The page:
Why You Should Shop Small, Local, & In Person For Art Supplies

shopsmallThese days most people know it’s good to “Shop Small” or “Think Globally, Shop Locally,” but they don’t always know why. You may buy all organic local vegetables, but don’t know why you’d be better off buying your paints or canvas from a small local store like Merion Art, rather than at a big-box store or online. Here are some reasons why shopping for your art supplies in person, at small, local stores can be good for you, your community, and your wallet, all at the same time.

In a small brick and mortar store like Merion Art, you can communicate with professionals on staff- Small retail businesses are more likely to hire people with experience in the field they serve, as opposed to big box retail stores. You can ask questions and get an instant answer, amalgamate your trial and error lessons with theirs, and make personal local connections with other artists in your community. Obviously, you can communicate online (we’re doing it right now!), but if you’ve ever sent a misunderstood text or an email that languished in a spam folder past its useful time, you know that face-to-face real-time communication is still faster and more reliable. This is especially true for those of us who have a tendency to use sound effects, hand gestures, or the word “thingy” when describing something we want; retail workers are very, very good at charades and better at guessing games than Google is. 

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“I need, like, acrylic, but with some thingies mixed in it for texture, you know? And a silicone brush with like, little *gestures* on the ends?”

Shopping in person allows you to physically see, feel, smell, and experience the things you are thinking of buying- This is essential for artists- shopping local and in-person allows you to check paper, paint, and pastel colors, and try them under different lighting conditions, so that you can assemble a custom palette without guessing. Smell is also important- knowing that a certain product has a strong odor and taking appropriate steps can be important, especially if you have an in-home studio! Shopping in person allows you to test the feel of different kinds of materials. Texture, weight, consistency, and friction matter! When shopping online, you can’t feel the weave or bounce of a canvas, check the tooth of different kinds of paper, swish a brush across your palm to test for spring and softness, or feel the weight of a pen and how it glides and writes. This sensory access to your art materials gives you more control over your creative process.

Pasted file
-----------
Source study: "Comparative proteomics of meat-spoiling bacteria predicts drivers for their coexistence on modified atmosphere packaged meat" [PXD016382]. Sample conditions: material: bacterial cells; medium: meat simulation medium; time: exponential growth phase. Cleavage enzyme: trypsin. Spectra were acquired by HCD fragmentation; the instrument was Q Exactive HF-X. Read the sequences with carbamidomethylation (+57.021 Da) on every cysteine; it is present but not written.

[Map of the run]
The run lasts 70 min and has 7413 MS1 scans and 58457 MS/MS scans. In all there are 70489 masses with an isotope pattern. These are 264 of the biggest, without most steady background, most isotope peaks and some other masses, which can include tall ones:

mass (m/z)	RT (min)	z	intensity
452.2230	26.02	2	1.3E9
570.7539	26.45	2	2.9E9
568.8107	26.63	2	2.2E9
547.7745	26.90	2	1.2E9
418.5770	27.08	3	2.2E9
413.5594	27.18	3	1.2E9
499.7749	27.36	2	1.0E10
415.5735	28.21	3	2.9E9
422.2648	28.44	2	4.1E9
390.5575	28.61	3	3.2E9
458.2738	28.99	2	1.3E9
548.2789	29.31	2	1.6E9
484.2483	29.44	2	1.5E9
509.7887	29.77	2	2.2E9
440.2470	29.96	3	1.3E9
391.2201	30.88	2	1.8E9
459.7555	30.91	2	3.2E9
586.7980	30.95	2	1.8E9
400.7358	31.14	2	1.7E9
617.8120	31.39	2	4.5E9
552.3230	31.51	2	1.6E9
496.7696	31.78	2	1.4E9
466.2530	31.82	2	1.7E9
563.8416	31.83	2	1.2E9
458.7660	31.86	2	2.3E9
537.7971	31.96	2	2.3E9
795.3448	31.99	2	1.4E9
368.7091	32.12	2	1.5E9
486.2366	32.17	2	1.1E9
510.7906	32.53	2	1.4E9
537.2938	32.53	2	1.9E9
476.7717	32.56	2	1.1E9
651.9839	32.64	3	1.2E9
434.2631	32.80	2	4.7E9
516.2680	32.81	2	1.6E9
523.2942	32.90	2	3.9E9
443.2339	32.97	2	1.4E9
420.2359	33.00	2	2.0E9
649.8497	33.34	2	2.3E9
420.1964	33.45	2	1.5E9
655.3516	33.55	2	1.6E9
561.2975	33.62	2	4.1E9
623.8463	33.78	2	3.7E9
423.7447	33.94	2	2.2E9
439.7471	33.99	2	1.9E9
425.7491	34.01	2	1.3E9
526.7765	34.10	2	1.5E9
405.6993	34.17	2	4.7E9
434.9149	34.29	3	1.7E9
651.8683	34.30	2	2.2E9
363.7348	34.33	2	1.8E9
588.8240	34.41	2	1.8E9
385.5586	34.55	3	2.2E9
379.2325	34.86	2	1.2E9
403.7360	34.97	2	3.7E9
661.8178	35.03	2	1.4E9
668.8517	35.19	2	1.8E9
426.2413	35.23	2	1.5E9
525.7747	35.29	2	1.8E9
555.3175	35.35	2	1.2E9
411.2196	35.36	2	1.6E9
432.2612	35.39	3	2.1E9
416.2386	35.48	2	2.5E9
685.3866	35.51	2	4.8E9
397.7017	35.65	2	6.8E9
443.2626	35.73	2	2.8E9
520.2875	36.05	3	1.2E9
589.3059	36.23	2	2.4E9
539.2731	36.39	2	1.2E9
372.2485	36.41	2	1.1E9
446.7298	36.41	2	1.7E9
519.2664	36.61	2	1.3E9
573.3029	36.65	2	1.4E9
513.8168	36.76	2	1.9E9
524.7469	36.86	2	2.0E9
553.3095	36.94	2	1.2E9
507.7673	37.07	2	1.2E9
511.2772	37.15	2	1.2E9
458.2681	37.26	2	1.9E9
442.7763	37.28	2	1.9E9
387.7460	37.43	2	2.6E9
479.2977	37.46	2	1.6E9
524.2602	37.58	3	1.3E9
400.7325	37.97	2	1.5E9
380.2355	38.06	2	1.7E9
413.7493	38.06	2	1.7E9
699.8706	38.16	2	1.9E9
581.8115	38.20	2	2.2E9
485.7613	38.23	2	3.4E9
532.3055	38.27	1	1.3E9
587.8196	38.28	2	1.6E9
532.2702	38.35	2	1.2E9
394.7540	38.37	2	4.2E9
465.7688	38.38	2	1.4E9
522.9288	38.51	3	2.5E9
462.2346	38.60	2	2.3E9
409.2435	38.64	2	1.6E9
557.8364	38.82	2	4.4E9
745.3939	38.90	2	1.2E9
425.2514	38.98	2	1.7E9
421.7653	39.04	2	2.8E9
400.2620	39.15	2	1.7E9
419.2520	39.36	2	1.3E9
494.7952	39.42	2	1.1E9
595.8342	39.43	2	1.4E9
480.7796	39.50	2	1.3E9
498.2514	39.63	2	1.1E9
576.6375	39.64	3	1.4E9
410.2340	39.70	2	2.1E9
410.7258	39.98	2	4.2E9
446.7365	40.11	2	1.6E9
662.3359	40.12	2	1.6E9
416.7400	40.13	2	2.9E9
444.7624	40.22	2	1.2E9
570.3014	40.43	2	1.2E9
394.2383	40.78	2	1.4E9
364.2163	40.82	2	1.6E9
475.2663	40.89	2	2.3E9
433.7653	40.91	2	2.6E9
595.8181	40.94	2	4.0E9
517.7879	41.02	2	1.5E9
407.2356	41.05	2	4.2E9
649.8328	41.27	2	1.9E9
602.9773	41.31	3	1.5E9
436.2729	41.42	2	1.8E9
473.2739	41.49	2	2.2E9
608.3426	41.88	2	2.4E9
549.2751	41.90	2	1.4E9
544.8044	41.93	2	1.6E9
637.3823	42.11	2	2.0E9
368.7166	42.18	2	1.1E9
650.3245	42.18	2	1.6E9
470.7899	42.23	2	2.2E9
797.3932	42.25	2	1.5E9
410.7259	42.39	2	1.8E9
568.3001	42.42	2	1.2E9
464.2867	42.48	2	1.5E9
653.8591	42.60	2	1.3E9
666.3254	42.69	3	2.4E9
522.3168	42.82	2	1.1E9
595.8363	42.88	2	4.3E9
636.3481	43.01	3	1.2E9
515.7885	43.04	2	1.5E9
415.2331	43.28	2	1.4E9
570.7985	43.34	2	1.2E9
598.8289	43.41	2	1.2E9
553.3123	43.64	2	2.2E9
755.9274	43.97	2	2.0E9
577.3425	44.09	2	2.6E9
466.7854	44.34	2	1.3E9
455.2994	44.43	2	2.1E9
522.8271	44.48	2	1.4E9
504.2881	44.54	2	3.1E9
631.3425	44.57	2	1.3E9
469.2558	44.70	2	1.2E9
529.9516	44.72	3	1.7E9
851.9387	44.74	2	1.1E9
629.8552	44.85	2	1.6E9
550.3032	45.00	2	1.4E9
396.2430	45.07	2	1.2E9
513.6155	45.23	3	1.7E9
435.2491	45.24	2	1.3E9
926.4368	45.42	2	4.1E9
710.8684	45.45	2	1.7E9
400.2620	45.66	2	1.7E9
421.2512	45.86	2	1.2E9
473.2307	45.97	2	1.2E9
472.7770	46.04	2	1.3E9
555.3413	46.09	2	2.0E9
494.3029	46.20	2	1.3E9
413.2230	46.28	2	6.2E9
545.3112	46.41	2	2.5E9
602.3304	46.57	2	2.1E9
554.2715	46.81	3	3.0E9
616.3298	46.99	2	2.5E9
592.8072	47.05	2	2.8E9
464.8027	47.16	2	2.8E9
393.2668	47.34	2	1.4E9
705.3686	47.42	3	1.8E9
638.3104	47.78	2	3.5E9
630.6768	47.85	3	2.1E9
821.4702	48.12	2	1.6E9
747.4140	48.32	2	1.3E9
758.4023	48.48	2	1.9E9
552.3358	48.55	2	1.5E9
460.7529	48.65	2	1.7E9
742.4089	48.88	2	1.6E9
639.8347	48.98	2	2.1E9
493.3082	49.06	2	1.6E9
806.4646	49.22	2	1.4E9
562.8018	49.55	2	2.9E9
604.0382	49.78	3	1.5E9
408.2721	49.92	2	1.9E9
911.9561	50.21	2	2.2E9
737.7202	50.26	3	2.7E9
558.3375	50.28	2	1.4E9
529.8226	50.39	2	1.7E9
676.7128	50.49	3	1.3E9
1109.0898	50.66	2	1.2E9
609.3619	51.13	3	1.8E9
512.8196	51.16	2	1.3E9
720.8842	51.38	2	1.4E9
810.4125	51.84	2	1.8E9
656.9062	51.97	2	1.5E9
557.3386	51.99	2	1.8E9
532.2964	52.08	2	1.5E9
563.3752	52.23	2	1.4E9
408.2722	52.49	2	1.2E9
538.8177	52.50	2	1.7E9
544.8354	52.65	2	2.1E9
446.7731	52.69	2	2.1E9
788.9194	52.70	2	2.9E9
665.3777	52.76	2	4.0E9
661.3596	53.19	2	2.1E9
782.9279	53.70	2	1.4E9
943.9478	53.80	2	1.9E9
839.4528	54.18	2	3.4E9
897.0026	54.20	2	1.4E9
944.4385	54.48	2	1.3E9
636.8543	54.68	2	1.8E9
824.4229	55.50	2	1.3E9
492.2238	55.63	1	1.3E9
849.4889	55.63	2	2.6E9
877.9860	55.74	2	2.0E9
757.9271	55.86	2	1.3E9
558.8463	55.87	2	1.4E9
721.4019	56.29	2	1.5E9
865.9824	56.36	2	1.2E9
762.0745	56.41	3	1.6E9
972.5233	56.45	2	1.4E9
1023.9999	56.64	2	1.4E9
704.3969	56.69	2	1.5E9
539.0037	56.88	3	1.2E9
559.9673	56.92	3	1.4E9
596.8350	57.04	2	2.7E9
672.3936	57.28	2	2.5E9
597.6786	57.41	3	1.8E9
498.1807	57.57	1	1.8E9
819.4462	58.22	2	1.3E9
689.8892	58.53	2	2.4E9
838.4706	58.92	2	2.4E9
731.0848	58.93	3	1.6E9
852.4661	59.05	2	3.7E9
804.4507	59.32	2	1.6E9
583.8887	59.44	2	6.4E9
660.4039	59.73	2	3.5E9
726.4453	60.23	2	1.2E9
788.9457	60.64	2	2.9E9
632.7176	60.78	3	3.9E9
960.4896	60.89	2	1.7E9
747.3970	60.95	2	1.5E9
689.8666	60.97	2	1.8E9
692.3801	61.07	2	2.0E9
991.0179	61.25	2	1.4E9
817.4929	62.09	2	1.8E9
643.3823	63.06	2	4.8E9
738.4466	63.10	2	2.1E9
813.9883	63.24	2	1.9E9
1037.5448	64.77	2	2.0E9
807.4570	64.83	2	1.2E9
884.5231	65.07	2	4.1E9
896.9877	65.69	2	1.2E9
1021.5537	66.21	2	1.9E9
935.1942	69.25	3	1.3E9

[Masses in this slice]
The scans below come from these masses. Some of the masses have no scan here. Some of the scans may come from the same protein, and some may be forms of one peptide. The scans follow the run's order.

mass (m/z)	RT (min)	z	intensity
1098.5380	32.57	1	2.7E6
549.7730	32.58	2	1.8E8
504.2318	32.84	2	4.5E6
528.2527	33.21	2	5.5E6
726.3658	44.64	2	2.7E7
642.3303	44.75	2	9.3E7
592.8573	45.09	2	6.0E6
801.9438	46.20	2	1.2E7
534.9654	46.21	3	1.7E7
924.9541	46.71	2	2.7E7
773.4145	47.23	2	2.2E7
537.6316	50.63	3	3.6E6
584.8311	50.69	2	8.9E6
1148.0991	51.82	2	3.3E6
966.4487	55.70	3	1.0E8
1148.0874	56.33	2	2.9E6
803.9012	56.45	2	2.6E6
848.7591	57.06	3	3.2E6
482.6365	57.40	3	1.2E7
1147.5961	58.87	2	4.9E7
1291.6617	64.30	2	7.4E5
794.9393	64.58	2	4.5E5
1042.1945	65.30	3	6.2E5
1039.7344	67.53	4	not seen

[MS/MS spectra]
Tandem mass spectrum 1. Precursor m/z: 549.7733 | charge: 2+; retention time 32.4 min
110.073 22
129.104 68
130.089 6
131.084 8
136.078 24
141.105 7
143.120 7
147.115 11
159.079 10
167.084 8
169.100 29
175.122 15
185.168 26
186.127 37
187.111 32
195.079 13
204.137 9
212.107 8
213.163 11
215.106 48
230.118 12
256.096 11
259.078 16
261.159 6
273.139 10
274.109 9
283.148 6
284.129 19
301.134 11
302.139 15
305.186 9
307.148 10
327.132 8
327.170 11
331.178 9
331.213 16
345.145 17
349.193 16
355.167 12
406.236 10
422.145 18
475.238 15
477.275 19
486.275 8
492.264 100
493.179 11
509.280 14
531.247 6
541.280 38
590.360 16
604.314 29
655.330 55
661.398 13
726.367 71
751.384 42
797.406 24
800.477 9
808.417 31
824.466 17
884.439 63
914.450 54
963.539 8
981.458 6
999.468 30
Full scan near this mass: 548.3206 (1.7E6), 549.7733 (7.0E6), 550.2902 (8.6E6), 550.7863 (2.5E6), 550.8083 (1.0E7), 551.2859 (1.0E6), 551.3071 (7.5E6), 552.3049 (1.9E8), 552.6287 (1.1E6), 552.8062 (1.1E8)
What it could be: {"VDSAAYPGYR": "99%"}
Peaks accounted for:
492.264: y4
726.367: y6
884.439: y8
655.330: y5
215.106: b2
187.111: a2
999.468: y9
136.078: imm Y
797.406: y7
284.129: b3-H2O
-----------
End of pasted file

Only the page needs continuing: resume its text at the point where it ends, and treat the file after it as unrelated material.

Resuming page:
bobrossbrushwash
You gotta check if it’s a happy little brush.

When you’re physically in the store, you can check quality up close and compare brands in real-time- You can shake the box, kick the tires, and take products for a test run. You can weigh a different paintbrush in either hand and check their balances. You can compare quality and different brands by testing or talking to other artists, and experienced staff. This is important when you’re thinking of upgrading or buying something high end. Buying something new online is always just a guess and a prayer. It’s worth it to remember that you can’t believe everything you read on the internet- sellers online may only want to make a sale, and they will say anything to sell the product. It’s in a local sales associate’s best interest to get you what you actually want or need: they are part of your community, and moreover, they know that if they misrepresent a product, you’ll be back next week to harangue them in person.